One thing a Sriram Raghavan film does not ever lack is atmosphere. Remember the menacing rats in 2004’s Ek Hasina Thi or the crazily inventive heist in Johnny Gaddaar (2007) or the shootout that starts from a baby’s pram in Agent Vinod (2012)? In Badlapur too, the home of a young couple is inhabited by scattered odds and ends of everyday living. A little boy’s toys. His art work. Photographs and a poster where he is Robin to his father’s Batman. Books. Notes. The paraphernalia of happiness and togetherness. And then a man in a home with bare walls that scream desolation like the rain that lashes at his windows.The grimy, violent and yet organised life of prison inmates as they wash clothes, eat, sleep, sneak drinks, fight, work at a cabbage patch and spend years, growing slowly and painfully old.
He is also mostly unerring in his choice of ensemble actors and here too his favourites make an appearance. Vinay Pathak and Ashwini Kalsekar have brief but scene stealing roles. There is the glorious Radhika Apte. The always reliable Divya Dutta. But oh, Nawazuddin Siddqui. In any other actor’s hands, Laik, a hahish addicted, accidental killer without a conscience would have been just one dimensional. But Nawaz turns him into a masterful study of evil, desperation, humanity, heedless greed and finally, a grudging recognition of his own mortality. And ofcourse the chutzpah that he wears like a cheap, heady cologne, The loud glasses he flaunts to get even with an enemy. His messed up and yet imperishable love for his girlfriend.
He references the opportunist of Talaash, willing to risk everything for short-lived joy with his woman but goes beyond him. He is the stranger with shifty eyed swagger who may walk by you on a street anonymously but with a past so frightening that it would chill your blood, if you only knew. He is repelling and yet irresistibly watchable. Watch him trying to escape from a prison as he channels Amitabh Bachchan’s Kaalia and Sholay’s Gabbar or when his eyes soften at the sight of his mother or the last confrontation with his nemesis where he compares an accidental crime to a cold-blooded murder and wonders who is more sick. A criminal who is dying of a terminal disease and the burden of an unlived life. Or the man who is avenging a wrong by committing many more wrongs.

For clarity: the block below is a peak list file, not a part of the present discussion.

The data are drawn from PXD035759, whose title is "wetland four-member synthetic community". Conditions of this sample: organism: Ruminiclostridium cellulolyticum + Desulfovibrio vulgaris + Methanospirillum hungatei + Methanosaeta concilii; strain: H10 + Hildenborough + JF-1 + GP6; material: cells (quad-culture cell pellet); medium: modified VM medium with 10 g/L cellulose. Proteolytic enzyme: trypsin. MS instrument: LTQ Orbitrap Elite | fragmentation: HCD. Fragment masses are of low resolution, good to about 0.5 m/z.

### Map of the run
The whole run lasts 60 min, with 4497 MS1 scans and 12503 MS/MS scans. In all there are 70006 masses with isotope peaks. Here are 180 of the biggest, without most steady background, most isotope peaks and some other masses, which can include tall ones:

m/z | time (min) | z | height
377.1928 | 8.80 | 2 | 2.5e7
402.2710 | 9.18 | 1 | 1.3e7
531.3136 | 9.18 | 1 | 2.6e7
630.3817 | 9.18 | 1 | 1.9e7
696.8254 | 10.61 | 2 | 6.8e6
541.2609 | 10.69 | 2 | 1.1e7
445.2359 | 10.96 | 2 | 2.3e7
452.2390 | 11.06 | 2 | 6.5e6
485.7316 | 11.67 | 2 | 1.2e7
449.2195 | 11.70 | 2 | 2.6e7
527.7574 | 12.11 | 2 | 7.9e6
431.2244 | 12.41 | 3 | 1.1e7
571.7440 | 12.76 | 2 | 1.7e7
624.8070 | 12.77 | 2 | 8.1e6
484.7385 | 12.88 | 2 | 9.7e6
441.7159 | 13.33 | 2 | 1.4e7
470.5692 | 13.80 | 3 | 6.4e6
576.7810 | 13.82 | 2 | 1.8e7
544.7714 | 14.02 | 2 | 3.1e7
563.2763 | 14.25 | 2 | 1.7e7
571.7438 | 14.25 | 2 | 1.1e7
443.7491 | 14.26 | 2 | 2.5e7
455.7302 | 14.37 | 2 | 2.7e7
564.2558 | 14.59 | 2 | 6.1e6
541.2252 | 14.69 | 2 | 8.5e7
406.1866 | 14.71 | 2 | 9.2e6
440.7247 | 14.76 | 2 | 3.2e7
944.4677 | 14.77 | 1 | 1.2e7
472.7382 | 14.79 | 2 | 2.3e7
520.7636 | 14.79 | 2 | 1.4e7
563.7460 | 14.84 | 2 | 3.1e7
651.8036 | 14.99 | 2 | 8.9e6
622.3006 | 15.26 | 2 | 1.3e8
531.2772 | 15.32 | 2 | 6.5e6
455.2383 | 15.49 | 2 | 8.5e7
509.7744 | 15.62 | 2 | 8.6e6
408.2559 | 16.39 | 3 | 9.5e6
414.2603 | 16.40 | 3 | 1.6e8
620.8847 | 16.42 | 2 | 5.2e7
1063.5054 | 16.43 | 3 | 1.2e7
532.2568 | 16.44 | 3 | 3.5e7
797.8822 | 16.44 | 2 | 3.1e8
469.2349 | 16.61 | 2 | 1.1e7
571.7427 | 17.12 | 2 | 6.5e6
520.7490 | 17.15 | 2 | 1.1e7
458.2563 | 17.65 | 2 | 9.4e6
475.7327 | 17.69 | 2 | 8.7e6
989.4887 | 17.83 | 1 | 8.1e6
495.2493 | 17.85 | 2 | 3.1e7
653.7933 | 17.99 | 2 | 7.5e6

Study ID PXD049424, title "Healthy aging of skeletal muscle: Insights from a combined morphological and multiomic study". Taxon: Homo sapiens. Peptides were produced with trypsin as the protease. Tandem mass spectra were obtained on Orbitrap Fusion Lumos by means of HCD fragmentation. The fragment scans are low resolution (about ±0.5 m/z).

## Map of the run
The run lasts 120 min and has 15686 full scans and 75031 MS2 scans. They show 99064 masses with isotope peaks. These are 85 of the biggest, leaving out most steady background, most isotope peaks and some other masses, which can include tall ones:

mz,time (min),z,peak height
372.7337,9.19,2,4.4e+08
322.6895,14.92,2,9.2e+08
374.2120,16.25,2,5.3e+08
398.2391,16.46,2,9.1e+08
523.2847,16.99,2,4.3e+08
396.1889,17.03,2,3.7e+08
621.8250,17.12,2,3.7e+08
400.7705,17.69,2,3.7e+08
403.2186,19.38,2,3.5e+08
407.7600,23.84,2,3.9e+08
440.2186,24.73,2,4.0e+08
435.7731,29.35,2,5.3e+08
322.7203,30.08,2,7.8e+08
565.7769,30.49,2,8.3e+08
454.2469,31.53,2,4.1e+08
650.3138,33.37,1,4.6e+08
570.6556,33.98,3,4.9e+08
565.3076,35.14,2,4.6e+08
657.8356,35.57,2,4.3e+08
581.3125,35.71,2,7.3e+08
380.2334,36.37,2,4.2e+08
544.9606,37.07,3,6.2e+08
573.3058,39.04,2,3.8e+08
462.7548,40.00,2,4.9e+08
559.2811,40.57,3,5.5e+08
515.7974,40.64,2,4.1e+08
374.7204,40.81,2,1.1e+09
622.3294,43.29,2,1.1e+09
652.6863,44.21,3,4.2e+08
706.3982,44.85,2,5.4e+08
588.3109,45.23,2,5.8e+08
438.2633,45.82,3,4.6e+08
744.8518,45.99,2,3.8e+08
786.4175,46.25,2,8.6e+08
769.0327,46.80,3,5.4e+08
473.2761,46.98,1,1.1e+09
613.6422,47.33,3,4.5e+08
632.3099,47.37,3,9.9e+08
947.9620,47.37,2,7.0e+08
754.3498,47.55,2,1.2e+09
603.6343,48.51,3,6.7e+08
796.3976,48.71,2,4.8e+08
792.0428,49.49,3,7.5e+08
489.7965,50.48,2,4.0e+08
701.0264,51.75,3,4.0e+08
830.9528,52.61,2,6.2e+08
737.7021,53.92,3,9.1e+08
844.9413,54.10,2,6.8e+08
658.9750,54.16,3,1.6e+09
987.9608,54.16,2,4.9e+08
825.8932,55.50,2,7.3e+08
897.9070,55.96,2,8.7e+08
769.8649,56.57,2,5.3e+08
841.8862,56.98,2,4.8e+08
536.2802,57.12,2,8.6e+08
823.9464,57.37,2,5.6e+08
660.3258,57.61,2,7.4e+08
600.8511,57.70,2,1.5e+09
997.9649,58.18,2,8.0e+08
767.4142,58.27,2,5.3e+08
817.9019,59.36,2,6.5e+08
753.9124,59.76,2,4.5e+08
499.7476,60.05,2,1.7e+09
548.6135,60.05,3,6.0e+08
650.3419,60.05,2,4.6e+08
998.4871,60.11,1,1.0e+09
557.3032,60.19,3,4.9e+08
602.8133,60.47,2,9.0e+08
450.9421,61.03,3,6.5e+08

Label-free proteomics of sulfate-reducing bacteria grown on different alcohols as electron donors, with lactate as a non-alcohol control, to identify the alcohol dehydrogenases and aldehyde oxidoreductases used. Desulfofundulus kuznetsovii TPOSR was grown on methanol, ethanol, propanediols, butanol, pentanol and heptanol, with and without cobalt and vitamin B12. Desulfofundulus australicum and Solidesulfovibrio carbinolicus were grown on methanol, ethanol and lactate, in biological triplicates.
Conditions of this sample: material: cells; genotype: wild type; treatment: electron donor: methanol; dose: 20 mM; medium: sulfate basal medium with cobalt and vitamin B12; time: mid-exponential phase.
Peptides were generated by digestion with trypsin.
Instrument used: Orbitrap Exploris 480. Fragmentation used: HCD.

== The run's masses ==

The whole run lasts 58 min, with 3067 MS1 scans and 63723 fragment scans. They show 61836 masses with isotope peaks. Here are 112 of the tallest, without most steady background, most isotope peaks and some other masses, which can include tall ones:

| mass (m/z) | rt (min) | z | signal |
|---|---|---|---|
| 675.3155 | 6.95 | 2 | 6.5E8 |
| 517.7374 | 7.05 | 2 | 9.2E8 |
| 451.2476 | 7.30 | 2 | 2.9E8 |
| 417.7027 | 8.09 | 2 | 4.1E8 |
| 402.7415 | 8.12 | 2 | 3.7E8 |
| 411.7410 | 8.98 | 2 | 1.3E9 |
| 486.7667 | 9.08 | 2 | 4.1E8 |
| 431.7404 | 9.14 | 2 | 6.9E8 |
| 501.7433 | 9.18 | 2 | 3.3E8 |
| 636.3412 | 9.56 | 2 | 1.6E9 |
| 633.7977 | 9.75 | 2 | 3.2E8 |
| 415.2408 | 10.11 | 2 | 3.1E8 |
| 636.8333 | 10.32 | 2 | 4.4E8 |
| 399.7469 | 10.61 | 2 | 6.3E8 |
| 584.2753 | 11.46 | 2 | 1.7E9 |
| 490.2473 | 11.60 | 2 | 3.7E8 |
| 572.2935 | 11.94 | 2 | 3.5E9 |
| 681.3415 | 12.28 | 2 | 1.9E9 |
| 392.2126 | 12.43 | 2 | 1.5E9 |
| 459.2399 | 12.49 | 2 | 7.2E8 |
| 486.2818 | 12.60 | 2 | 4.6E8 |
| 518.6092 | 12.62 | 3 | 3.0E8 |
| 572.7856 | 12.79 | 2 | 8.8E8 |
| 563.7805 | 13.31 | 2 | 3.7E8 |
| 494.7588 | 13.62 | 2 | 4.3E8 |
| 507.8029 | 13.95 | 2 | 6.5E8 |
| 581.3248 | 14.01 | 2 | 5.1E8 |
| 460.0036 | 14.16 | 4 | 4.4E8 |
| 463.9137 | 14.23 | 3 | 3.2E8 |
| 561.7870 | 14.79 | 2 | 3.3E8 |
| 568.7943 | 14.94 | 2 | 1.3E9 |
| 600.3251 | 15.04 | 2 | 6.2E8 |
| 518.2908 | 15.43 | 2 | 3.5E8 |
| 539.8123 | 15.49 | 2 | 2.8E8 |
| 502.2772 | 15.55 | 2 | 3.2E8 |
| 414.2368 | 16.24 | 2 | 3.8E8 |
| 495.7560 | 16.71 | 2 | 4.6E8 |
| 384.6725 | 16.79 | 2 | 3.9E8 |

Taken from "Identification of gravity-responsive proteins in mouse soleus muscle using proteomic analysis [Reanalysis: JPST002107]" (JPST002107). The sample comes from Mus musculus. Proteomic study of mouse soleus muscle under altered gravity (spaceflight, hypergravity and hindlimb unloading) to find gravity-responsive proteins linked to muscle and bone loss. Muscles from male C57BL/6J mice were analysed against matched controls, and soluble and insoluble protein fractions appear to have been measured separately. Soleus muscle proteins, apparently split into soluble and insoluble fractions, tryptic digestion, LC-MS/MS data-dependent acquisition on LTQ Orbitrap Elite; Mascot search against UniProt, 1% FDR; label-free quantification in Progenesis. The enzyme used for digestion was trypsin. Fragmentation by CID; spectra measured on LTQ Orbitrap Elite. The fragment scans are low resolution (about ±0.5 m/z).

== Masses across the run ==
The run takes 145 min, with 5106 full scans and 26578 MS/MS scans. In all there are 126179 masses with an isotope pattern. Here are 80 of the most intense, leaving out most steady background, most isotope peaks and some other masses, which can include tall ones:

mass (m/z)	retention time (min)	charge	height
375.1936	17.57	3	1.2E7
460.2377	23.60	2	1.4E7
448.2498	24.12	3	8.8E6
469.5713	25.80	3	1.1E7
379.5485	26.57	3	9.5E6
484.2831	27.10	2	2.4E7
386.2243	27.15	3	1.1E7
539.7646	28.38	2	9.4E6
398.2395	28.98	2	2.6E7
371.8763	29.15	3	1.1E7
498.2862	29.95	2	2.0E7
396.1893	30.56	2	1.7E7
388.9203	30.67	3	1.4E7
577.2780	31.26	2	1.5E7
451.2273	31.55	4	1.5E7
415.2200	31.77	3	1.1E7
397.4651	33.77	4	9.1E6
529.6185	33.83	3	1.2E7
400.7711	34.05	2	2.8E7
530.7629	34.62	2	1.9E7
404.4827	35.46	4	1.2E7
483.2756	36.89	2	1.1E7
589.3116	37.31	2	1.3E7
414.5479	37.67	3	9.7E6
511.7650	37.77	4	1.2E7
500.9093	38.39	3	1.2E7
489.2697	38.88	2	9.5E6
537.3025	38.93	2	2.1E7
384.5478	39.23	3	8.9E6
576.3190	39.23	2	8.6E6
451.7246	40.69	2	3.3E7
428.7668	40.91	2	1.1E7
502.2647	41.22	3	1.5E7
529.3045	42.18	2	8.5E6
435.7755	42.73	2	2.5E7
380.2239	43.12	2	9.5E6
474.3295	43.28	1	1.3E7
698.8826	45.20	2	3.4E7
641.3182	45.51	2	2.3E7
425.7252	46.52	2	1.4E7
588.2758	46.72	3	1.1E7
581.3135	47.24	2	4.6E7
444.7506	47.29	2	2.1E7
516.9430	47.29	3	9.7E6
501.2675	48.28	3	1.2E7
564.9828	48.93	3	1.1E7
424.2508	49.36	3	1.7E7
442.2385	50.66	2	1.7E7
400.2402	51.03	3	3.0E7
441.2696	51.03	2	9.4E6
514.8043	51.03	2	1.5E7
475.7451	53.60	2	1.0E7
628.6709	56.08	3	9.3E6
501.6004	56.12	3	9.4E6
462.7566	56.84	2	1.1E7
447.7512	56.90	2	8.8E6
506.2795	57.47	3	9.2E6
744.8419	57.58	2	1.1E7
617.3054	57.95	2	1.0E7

Huma Qureishi once again breathes life in a sketchy role like only she can. The story however is problematic. It begins with a devastating tragedy that shakes you and breaks your heart with its random cruelty and Varun Dhawan completely draws you into his agony, his anger but when the villain of the film becomes more engrossing than the protagonist, we kind of lose the plot.
Dhawan is a young actor, eager to prove a point and he is good but there comes a point when his Raghu becomes a one-note character who vacantly watches nothingness for memories, looks at the world with a cold gaze and a taciturn face and then strikes at his victims with icy precision. Along the way he dehumanises three women and reaches the end of a vendetta that leaves him as bereft as when he first rushed into a hospital to see the end of life as he knew it.
The film finally ends more conclusively for Laik than for him. And there is nothing to take back home except a few exceptional performances and the realisation that Nawazuddin Siddiqui is on his way to becoming a modern legend.